Self-assembly of Janus ellipsoids
- Event time: 1:00pm
- Event date: 20th June 2014
- Speaker: Michael J. Solomon (University of Michigan Ann Arbor)
- Location: Room 2511, James Clerk Maxwell Building (JCMB) James Clerk Maxwell Building Peter Guthrie Tait Road Edinburgh EH9 3FD GB
Assemblies of colloidal particles are common both in nature and in advanced materials. Such assemblies are also useful for forming reconfigurable soft matter. Anisotropic colloids, now widely available due to advances in synthesis, are rapidly expanding the types of structures that can be assembled relative to the classical case of isotropically interacting colloids. Here we investigate how two anisotropy dimensions – ellipsoidal shape and Janus interactions – combine to yield unusual propensities for self-assembly. The particles, Janus ellipsoids, are produced by stretching latex spheres into ellipsoids, followed by evaporative deposition of a layer of gold onto one-half of the particle. In aqueous solution, addition of electrolyte controls the relative binding of the two Janus faces of the ellipsoids. Equilibrium self-assemblies include clusters and one-dimensional chains. Direct visualization with two-color confocal microscopy reveals the specificity of the binding between the Janus ellipsoids. The mechanism of the self-assembly is understood through computational studies. We assess scope for reconfiguration of the self-assemblies by application of AC electric fields.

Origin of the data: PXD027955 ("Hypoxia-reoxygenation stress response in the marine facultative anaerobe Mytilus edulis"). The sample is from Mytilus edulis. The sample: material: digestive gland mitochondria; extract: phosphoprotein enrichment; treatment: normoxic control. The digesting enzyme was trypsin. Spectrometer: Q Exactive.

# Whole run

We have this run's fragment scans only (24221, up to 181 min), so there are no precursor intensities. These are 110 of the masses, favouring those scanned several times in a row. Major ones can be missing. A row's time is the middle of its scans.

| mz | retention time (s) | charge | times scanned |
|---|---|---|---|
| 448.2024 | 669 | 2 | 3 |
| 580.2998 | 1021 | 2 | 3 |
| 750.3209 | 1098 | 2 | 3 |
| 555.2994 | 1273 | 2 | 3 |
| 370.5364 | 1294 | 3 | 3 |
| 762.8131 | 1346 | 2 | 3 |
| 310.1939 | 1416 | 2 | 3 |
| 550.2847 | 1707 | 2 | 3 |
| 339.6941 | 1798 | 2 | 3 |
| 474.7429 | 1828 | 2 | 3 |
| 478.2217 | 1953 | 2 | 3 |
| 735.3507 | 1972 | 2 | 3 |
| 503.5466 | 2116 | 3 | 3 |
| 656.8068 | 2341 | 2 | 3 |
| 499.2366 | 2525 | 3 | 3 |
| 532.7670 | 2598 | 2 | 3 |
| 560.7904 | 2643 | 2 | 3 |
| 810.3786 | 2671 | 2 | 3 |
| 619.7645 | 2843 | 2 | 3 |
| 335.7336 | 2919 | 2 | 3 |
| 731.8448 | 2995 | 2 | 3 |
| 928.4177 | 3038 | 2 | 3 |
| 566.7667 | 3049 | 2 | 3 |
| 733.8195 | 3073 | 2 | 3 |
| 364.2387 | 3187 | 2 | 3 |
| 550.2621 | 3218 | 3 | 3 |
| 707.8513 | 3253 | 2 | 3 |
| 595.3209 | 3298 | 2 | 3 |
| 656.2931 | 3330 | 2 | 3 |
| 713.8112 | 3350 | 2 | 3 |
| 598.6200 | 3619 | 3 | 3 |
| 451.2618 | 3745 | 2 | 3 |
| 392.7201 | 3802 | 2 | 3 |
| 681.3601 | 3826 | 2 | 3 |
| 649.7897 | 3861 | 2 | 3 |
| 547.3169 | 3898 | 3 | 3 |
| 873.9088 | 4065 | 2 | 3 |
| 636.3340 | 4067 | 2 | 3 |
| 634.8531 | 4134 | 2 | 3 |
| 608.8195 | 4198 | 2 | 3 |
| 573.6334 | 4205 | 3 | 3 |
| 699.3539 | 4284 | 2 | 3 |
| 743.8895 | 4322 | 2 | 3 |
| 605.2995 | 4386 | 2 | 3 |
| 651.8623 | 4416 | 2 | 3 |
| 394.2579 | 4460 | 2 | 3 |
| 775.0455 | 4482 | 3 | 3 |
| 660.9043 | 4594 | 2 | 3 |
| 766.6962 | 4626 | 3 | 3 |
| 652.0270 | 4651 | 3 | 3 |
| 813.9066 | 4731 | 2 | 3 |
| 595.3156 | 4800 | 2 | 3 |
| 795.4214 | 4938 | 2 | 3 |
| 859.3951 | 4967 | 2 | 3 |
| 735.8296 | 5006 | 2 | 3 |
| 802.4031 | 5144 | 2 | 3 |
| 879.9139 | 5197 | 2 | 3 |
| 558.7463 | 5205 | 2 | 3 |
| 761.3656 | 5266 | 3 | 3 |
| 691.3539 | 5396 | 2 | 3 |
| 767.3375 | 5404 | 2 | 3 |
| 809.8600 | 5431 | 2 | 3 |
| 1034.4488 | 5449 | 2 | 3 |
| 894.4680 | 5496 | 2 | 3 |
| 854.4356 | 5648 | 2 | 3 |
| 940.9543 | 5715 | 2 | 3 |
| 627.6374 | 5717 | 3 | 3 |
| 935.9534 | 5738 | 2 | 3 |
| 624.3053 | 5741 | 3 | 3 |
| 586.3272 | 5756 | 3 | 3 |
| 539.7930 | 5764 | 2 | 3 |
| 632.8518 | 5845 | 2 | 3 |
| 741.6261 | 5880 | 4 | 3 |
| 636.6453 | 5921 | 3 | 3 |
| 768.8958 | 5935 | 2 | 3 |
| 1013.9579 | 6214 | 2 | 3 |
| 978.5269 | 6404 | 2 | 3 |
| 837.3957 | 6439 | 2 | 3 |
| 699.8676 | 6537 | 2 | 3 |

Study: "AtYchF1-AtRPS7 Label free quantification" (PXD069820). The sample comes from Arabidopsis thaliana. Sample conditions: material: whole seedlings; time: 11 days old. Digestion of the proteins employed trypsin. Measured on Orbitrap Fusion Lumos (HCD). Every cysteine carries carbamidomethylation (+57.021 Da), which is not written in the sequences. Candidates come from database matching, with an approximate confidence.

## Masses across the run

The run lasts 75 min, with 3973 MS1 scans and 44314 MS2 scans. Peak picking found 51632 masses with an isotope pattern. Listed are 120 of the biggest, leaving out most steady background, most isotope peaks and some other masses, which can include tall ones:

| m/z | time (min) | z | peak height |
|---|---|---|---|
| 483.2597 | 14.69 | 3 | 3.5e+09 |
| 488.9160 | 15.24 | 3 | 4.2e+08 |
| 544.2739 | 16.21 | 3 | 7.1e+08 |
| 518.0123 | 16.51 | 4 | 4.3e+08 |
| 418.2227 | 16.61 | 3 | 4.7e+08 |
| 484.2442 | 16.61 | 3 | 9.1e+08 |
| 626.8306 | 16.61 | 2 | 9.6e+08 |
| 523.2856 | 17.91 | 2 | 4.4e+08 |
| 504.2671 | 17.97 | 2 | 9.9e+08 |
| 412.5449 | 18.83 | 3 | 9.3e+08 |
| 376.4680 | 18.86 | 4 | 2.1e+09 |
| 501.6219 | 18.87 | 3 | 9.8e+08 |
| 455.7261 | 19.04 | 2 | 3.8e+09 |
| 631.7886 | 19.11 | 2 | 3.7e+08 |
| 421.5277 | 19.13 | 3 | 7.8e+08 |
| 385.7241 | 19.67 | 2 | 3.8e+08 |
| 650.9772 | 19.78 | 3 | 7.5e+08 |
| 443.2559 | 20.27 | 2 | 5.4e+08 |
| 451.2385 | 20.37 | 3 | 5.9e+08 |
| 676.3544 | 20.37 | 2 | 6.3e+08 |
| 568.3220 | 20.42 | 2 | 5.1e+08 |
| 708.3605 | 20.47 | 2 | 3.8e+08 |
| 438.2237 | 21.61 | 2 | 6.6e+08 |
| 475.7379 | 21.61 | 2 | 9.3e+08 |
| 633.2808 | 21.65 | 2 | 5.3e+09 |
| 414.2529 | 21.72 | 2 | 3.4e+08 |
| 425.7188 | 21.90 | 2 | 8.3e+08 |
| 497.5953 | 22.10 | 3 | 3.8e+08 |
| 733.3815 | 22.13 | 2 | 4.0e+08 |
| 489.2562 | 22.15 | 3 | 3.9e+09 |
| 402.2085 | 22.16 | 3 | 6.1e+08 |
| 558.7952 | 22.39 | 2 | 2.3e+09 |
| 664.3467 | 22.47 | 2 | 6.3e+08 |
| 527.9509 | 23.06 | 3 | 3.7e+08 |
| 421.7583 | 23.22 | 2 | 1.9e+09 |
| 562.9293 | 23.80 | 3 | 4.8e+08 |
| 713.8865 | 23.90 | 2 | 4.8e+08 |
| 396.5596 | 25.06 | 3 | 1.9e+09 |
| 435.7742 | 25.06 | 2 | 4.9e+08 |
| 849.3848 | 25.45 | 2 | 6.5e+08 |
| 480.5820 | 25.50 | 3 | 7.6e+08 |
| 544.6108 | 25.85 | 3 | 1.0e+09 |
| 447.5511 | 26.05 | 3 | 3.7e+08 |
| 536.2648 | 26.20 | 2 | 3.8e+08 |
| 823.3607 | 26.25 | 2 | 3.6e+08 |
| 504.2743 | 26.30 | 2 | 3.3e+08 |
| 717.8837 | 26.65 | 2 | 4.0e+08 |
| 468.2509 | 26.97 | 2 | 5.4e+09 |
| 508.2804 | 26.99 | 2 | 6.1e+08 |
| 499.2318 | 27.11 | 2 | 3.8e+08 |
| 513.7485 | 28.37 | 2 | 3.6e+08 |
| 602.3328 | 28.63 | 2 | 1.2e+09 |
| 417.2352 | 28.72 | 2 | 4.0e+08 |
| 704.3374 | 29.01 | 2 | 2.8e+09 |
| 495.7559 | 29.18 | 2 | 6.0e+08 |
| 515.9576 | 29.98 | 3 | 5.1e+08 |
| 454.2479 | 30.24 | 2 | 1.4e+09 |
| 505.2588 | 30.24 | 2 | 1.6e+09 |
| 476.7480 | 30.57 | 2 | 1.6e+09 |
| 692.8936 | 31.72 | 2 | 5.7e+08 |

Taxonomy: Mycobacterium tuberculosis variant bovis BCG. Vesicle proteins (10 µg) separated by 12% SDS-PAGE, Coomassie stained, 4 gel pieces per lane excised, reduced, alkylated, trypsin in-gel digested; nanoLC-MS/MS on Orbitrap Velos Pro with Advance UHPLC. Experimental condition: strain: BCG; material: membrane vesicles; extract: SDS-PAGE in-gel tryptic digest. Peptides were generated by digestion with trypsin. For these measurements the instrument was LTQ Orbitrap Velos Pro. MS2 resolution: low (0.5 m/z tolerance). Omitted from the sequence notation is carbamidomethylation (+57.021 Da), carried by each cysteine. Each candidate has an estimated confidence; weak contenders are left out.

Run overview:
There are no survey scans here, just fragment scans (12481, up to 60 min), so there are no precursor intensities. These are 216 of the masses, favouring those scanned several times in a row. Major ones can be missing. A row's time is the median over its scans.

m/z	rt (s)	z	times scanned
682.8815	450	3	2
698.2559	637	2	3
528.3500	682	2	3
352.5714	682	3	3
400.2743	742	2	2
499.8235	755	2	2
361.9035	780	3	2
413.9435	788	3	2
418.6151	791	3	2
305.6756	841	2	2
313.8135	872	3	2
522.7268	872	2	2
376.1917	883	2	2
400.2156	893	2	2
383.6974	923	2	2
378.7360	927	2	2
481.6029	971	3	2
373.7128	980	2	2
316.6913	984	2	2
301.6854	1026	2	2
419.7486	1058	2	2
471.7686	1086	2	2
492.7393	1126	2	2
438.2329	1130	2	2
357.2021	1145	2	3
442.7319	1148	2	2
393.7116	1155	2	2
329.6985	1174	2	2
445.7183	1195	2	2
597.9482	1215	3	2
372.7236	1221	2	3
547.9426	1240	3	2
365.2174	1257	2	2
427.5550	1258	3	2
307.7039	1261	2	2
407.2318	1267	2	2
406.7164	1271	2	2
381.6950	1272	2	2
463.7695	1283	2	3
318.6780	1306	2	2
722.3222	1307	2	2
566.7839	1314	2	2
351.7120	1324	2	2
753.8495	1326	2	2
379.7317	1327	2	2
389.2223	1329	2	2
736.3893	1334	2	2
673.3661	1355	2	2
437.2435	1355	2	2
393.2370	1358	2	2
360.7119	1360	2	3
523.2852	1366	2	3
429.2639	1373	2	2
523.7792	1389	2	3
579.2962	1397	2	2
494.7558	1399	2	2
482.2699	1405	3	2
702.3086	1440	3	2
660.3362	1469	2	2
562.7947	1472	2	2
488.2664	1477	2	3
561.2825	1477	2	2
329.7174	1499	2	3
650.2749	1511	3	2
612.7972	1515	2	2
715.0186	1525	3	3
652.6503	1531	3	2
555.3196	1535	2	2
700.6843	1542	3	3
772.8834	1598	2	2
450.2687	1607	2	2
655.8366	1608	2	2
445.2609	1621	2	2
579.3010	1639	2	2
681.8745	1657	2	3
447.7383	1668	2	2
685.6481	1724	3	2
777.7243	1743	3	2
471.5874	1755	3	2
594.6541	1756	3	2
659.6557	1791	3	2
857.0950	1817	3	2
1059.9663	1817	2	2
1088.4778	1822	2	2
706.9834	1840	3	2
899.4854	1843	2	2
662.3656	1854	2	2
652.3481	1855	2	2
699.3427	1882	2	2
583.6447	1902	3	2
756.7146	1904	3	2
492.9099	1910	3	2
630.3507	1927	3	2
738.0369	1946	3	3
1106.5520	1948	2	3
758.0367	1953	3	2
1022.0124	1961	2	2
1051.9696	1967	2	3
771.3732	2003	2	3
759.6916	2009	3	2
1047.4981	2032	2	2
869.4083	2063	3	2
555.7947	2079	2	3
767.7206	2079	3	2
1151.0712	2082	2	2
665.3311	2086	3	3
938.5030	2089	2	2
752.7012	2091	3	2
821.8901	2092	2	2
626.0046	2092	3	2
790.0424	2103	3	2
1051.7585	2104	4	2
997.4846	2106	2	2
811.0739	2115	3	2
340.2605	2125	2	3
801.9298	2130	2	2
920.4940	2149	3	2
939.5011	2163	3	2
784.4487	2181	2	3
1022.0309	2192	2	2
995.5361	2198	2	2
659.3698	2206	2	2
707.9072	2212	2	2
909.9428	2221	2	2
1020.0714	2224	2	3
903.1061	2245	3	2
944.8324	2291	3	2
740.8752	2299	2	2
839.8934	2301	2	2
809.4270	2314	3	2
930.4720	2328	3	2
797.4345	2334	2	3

This is a weekly series of informal talks given primarily by members of the soft condensed matter and statistical mechanics groups, but is also open to members of other groups and external visitors. The aim of the series is to promote discussion and learning of various topics at a level suitable to the broad background of the group. Everyone is welcome to attend..